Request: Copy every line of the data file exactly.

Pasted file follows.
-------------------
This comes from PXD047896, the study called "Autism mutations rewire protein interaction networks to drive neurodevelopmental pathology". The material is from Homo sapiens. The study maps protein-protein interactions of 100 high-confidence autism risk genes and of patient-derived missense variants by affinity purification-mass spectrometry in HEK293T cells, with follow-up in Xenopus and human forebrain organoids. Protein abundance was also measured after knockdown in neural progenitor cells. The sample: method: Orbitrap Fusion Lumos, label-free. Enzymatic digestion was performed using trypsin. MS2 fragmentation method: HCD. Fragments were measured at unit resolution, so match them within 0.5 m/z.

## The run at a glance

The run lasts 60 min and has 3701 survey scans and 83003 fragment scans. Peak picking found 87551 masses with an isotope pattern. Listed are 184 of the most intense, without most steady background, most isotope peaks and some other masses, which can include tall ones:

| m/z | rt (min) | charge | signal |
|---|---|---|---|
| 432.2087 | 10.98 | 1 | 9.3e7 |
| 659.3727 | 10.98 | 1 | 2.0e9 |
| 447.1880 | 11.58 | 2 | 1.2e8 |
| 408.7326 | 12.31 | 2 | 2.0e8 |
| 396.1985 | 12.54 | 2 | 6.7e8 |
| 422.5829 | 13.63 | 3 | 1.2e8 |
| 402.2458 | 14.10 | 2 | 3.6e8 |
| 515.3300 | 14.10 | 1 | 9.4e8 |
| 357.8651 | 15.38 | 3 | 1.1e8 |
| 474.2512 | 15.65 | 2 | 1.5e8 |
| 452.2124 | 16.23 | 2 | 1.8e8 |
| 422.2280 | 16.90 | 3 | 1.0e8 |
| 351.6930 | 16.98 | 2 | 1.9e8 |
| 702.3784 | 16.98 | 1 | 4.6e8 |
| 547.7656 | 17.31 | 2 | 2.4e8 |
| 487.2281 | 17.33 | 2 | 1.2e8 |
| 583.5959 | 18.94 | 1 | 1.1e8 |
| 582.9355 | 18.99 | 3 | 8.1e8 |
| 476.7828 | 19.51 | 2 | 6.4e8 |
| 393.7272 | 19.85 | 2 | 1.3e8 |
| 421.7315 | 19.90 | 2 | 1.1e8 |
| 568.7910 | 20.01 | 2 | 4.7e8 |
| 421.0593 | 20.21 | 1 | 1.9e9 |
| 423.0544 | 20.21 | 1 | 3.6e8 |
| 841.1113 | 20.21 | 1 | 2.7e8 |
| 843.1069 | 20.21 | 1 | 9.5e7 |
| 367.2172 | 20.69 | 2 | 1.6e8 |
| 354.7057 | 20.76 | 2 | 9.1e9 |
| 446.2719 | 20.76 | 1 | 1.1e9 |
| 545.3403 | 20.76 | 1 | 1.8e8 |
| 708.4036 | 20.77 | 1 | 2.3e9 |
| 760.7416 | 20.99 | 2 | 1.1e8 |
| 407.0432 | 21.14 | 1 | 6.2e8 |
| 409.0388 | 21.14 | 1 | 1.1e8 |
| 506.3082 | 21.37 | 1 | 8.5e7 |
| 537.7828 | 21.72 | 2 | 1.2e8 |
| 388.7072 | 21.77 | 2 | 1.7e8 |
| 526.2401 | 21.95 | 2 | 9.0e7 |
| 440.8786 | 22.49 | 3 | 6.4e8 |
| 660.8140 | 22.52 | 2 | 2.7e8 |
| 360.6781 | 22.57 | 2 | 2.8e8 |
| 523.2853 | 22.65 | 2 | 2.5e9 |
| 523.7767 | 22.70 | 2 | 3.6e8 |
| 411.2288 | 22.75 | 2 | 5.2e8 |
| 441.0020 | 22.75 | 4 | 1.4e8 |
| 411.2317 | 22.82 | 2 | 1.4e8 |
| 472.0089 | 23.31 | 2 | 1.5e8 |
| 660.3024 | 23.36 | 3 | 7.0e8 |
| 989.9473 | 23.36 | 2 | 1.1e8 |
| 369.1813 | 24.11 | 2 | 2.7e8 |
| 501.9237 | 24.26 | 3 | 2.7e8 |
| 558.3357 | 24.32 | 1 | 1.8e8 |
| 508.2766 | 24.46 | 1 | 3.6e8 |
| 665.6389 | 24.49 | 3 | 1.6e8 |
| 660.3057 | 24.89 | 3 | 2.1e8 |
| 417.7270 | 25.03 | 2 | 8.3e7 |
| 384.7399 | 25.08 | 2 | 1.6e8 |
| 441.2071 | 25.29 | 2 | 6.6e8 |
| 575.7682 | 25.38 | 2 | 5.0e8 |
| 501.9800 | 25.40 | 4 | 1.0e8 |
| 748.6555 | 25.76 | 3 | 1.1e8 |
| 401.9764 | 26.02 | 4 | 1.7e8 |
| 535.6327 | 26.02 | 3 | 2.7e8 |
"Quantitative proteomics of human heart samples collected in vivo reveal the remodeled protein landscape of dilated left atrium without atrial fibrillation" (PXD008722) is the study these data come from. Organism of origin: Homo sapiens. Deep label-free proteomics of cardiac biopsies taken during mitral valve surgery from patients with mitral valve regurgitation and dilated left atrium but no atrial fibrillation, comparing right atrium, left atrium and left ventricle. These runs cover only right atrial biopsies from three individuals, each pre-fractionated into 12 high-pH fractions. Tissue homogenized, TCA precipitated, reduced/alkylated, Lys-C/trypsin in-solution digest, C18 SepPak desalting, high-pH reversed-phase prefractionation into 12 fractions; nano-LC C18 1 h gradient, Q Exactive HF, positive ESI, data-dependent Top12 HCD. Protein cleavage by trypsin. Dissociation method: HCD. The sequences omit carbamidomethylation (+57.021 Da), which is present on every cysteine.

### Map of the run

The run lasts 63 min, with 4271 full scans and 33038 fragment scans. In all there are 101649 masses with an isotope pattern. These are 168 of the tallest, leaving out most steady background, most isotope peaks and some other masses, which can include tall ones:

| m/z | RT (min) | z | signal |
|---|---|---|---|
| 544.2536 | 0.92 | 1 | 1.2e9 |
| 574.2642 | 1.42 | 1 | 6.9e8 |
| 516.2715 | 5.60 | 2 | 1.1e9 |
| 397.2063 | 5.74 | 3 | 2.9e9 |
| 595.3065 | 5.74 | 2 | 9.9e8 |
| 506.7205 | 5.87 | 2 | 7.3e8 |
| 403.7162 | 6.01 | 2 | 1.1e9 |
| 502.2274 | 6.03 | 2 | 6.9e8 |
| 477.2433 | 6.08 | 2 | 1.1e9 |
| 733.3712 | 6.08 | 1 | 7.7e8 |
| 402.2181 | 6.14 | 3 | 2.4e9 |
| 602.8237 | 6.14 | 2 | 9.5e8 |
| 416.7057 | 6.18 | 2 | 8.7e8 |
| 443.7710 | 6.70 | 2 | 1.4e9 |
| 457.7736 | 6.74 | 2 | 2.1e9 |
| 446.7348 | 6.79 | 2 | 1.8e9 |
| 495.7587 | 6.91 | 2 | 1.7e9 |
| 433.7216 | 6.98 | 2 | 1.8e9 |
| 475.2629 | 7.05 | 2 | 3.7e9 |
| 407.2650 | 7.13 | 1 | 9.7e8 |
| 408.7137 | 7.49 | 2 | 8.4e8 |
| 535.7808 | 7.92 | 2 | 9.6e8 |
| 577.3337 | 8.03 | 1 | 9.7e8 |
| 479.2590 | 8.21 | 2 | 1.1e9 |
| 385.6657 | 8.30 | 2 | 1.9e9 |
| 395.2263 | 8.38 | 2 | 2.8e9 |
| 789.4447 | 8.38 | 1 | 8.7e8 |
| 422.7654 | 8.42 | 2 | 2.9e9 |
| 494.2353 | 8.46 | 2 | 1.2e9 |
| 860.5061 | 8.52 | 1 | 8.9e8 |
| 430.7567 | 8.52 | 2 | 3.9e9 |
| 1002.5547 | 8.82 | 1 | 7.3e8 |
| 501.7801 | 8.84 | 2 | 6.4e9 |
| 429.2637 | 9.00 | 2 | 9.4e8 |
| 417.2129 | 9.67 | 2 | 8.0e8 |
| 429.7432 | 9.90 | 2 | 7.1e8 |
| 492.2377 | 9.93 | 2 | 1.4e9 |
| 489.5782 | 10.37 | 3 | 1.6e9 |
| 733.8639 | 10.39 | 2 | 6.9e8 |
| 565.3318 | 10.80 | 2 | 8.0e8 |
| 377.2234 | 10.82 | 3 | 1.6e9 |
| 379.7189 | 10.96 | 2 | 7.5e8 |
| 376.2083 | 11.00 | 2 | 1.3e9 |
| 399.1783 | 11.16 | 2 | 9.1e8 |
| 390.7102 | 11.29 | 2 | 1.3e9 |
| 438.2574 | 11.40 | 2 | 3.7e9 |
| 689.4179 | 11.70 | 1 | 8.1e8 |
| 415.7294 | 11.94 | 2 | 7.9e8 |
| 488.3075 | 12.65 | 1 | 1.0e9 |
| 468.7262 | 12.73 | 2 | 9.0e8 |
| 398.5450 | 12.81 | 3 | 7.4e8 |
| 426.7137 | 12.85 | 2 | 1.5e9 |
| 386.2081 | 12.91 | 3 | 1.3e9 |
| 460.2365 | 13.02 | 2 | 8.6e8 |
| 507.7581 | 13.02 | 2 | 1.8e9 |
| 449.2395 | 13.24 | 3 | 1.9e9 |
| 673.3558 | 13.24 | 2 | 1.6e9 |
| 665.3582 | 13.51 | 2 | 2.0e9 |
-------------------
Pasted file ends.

This comes from PXD047896, the study called "Autism mutations rewire protein interaction networks to drive neurodevelopmental pathology". The material is from Homo sapiens. The study maps protein-protein interactions of 100 high-confidence autism risk genes and of patient-derived missense variants by affinity purification-mass spectrometry in HEK293T cells, with follow-up in Xenopus and human forebrain organoids. Protein abundance was also measured after knockdown in neural progenitor cells. The sample: method: Orbitrap Fusion Lumos, label-free. Enzymatic digestion was performed using trypsin. MS2 fragmentation method: HCD. Fragments were measured at unit resolution, so match them within 0.5 m/z.

## The run at a glance

The run lasts 60 min and has 3701 survey scans and 83003 fragment scans. Peak picking found 87551 masses with an isotope pattern. Listed are 184 of the most intense, without most steady background, most isotope peaks and some other masses, which can include tall ones:

| m/z | rt (min) | charge | signal |
|---|---|---|---|
| 432.2087 | 10.98 | 1 | 9.3e7 |
| 659.3727 | 10.98 | 1 | 2.0e9 |
| 447.1880 | 11.58 | 2 | 1.2e8 |
| 408.7326 | 12.31 | 2 | 2.0e8 |
| 396.1985 | 12.54 | 2 | 6.7e8 |
| 422.5829 | 13.63 | 3 | 1.2e8 |
| 402.2458 | 14.10 | 2 | 3.6e8 |
| 515.3300 | 14.10 | 1 | 9.4e8 |
| 357.8651 | 15.38 | 3 | 1.1e8 |
| 474.2512 | 15.65 | 2 | 1.5e8 |
| 452.2124 | 16.23 | 2 | 1.8e8 |
| 422.2280 | 16.90 | 3 | 1.0e8 |
| 351.6930 | 16.98 | 2 | 1.9e8 |
| 702.3784 | 16.98 | 1 | 4.6e8 |
| 547.7656 | 17.31 | 2 | 2.4e8 |
| 487.2281 | 17.33 | 2 | 1.2e8 |
| 583.5959 | 18.94 | 1 | 1.1e8 |
| 582.9355 | 18.99 | 3 | 8.1e8 |
| 476.7828 | 19.51 | 2 | 6.4e8 |
| 393.7272 | 19.85 | 2 | 1.3e8 |
| 421.7315 | 19.90 | 2 | 1.1e8 |
| 568.7910 | 20.01 | 2 | 4.7e8 |
| 421.0593 | 20.21 | 1 | 1.9e9 |
| 423.0544 | 20.21 | 1 | 3.6e8 |
| 841.1113 | 20.21 | 1 | 2.7e8 |
| 843.1069 | 20.21 | 1 | 9.5e7 |
| 367.2172 | 20.69 | 2 | 1.6e8 |
| 354.7057 | 20.76 | 2 | 9.1e9 |
| 446.2719 | 20.76 | 1 | 1.1e9 |
| 545.3403 | 20.76 | 1 | 1.8e8 |
| 708.4036 | 20.77 | 1 | 2.3e9 |
| 760.7416 | 20.99 | 2 | 1.1e8 |
| 407.0432 | 21.14 | 1 | 6.2e8 |
| 409.0388 | 21.14 | 1 | 1.1e8 |
| 506.3082 | 21.37 | 1 | 8.5e7 |
| 537.7828 | 21.72 | 2 | 1.2e8 |
| 388.7072 | 21.77 | 2 | 1.7e8 |
| 526.2401 | 21.95 | 2 | 9.0e7 |
| 440.8786 | 22.49 | 3 | 6.4e8 |
| 660.8140 | 22.52 | 2 | 2.7e8 |
| 360.6781 | 22.57 | 2 | 2.8e8 |
| 523.2853 | 22.65 | 2 | 2.5e9 |
| 523.7767 | 22.70 | 2 | 3.6e8 |
| 411.2288 | 22.75 | 2 | 5.2e8 |
| 441.0020 | 22.75 | 4 | 1.4e8 |
| 411.2317 | 22.82 | 2 | 1.4e8 |
| 472.0089 | 23.31 | 2 | 1.5e8 |
| 660.3024 | 23.36 | 3 | 7.0e8 |
| 989.9473 | 23.36 | 2 | 1.1e8 |
| 369.1813 | 24.11 | 2 | 2.7e8 |
| 501.9237 | 24.26 | 3 | 2.7e8 |
| 558.3357 | 24.32 | 1 | 1.8e8 |
| 508.2766 | 24.46 | 1 | 3.6e8 |
| 665.6389 | 24.49 | 3 | 1.6e8 |
| 660.3057 | 24.89 | 3 | 2.1e8 |
| 417.7270 | 25.03 | 2 | 8.3e7 |
| 384.7399 | 25.08 | 2 | 1.6e8 |
| 441.2071 | 25.29 | 2 | 6.6e8 |
| 575.7682 | 25.38 | 2 | 5.0e8 |
| 501.9800 | 25.40 | 4 | 1.0e8 |
| 748.6555 | 25.76 | 3 | 1.1e8 |
| 401.9764 | 26.02 | 4 | 1.7e8 |
| 535.6327 | 26.02 | 3 | 2.7e8 |
"Quantitative proteomics of human heart samples collected in vivo reveal the remodeled protein landscape of dilated left atrium without atrial fibrillation" (PXD008722) is the study these data come from. Organism of origin: Homo sapiens. Deep label-free proteomics of cardiac biopsies taken during mitral valve surgery from patients with mitral valve regurgitation and dilated left atrium but no atrial fibrillation, comparing right atrium, left atrium and left ventricle. These runs cover only right atrial biopsies from three individuals, each pre-fractionated into 12 high-pH fractions. Tissue homogenized, TCA precipitated, reduced/alkylated, Lys-C/trypsin in-solution digest, C18 SepPak desalting, high-pH reversed-phase prefractionation into 12 fractions; nano-LC C18 1 h gradient, Q Exactive HF, positive ESI, data-dependent Top12 HCD. Protein cleavage by trypsin. Dissociation method: HCD. The sequences omit carbamidomethylation (+57.021 Da), which is present on every cysteine.

### Map of the run

The run lasts 63 min, with 4271 full scans and 33038 fragment scans. In all there are 101649 masses with an isotope pattern. These are 168 of the tallest, leaving out most steady background, most isotope peaks and some other masses, which can include tall ones:

| m/z | RT (min) | z | signal |
|---|---|---|---|
| 544.2536 | 0.92 | 1 | 1.2e9 |
| 574.2642 | 1.42 | 1 | 6.9e8 |
| 516.2715 | 5.60 | 2 | 1.1e9 |
| 397.2063 | 5.74 | 3 | 2.9e9 |
| 595.3065 | 5.74 | 2 | 9.9e8 |
| 506.7205 | 5.87 | 2 | 7.3e8 |
| 403.7162 | 6.01 | 2 | 1.1e9 |
| 502.2274 | 6.03 | 2 | 6.9e8 |
| 477.2433 | 6.08 | 2 | 1.1e9 |
| 733.3712 | 6.08 | 1 | 7.7e8 |
| 402.2181 | 6.14 | 3 | 2.4e9 |
| 602.8237 | 6.14 | 2 | 9.5e8 |
| 416.7057 | 6.18 | 2 | 8.7e8 |
| 443.7710 | 6.70 | 2 | 1.4e9 |
| 457.7736 | 6.74 | 2 | 2.1e9 |
| 446.7348 | 6.79 | 2 | 1.8e9 |
| 495.7587 | 6.91 | 2 | 1.7e9 |
| 433.7216 | 6.98 | 2 | 1.8e9 |
| 475.2629 | 7.05 | 2 | 3.7e9 |
| 407.2650 | 7.13 | 1 | 9.7e8 |
| 408.7137 | 7.49 | 2 | 8.4e8 |
| 535.7808 | 7.92 | 2 | 9.6e8 |
| 577.3337 | 8.03 | 1 | 9.7e8 |
| 479.2590 | 8.21 | 2 | 1.1e9 |
| 385.6657 | 8.30 | 2 | 1.9e9 |
| 395.2263 | 8.38 | 2 | 2.8e9 |
| 789.4447 | 8.38 | 1 | 8.7e8 |
| 422.7654 | 8.42 | 2 | 2.9e9 |
| 494.2353 | 8.46 | 2 | 1.2e9 |
| 860.5061 | 8.52 | 1 | 8.9e8 |
| 430.7567 | 8.52 | 2 | 3.9e9 |
| 1002.5547 | 8.82 | 1 | 7.3e8 |
| 501.7801 | 8.84 | 2 | 6.4e9 |
| 429.2637 | 9.00 | 2 | 9.4e8 |
| 417.2129 | 9.67 | 2 | 8.0e8 |
| 429.7432 | 9.90 | 2 | 7.1e8 |
| 492.2377 | 9.93 | 2 | 1.4e9 |
| 489.5782 | 10.37 | 3 | 1.6e9 |
| 733.8639 | 10.39 | 2 | 6.9e8 |
| 565.3318 | 10.80 | 2 | 8.0e8 |
| 377.2234 | 10.82 | 3 | 1.6e9 |
| 379.7189 | 10.96 | 2 | 7.5e8 |
| 376.2083 | 11.00 | 2 | 1.3e9 |
| 399.1783 | 11.16 | 2 | 9.1e8 |
| 390.7102 | 11.29 | 2 | 1.3e9 |
| 438.2574 | 11.40 | 2 | 3.7e9 |
| 689.4179 | 11.70 | 1 | 8.1e8 |
| 415.7294 | 11.94 | 2 | 7.9e8 |
| 488.3075 | 12.65 | 1 | 1.0e9 |
| 468.7262 | 12.73 | 2 | 9.0e8 |
| 398.5450 | 12.81 | 3 | 7.4e8 |
| 426.7137 | 12.85 | 2 | 1.5e9 |
| 386.2081 | 12.91 | 3 | 1.3e9 |
| 460.2365 | 13.02 | 2 | 8.6e8 |
| 507.7581 | 13.02 | 2 | 1.8e9 |
| 449.2395 | 13.24 | 3 | 1.9e9 |
| 673.3558 | 13.24 | 2 | 1.6e9 |
| 665.3582 | 13.51 | 2 | 2.0e9 |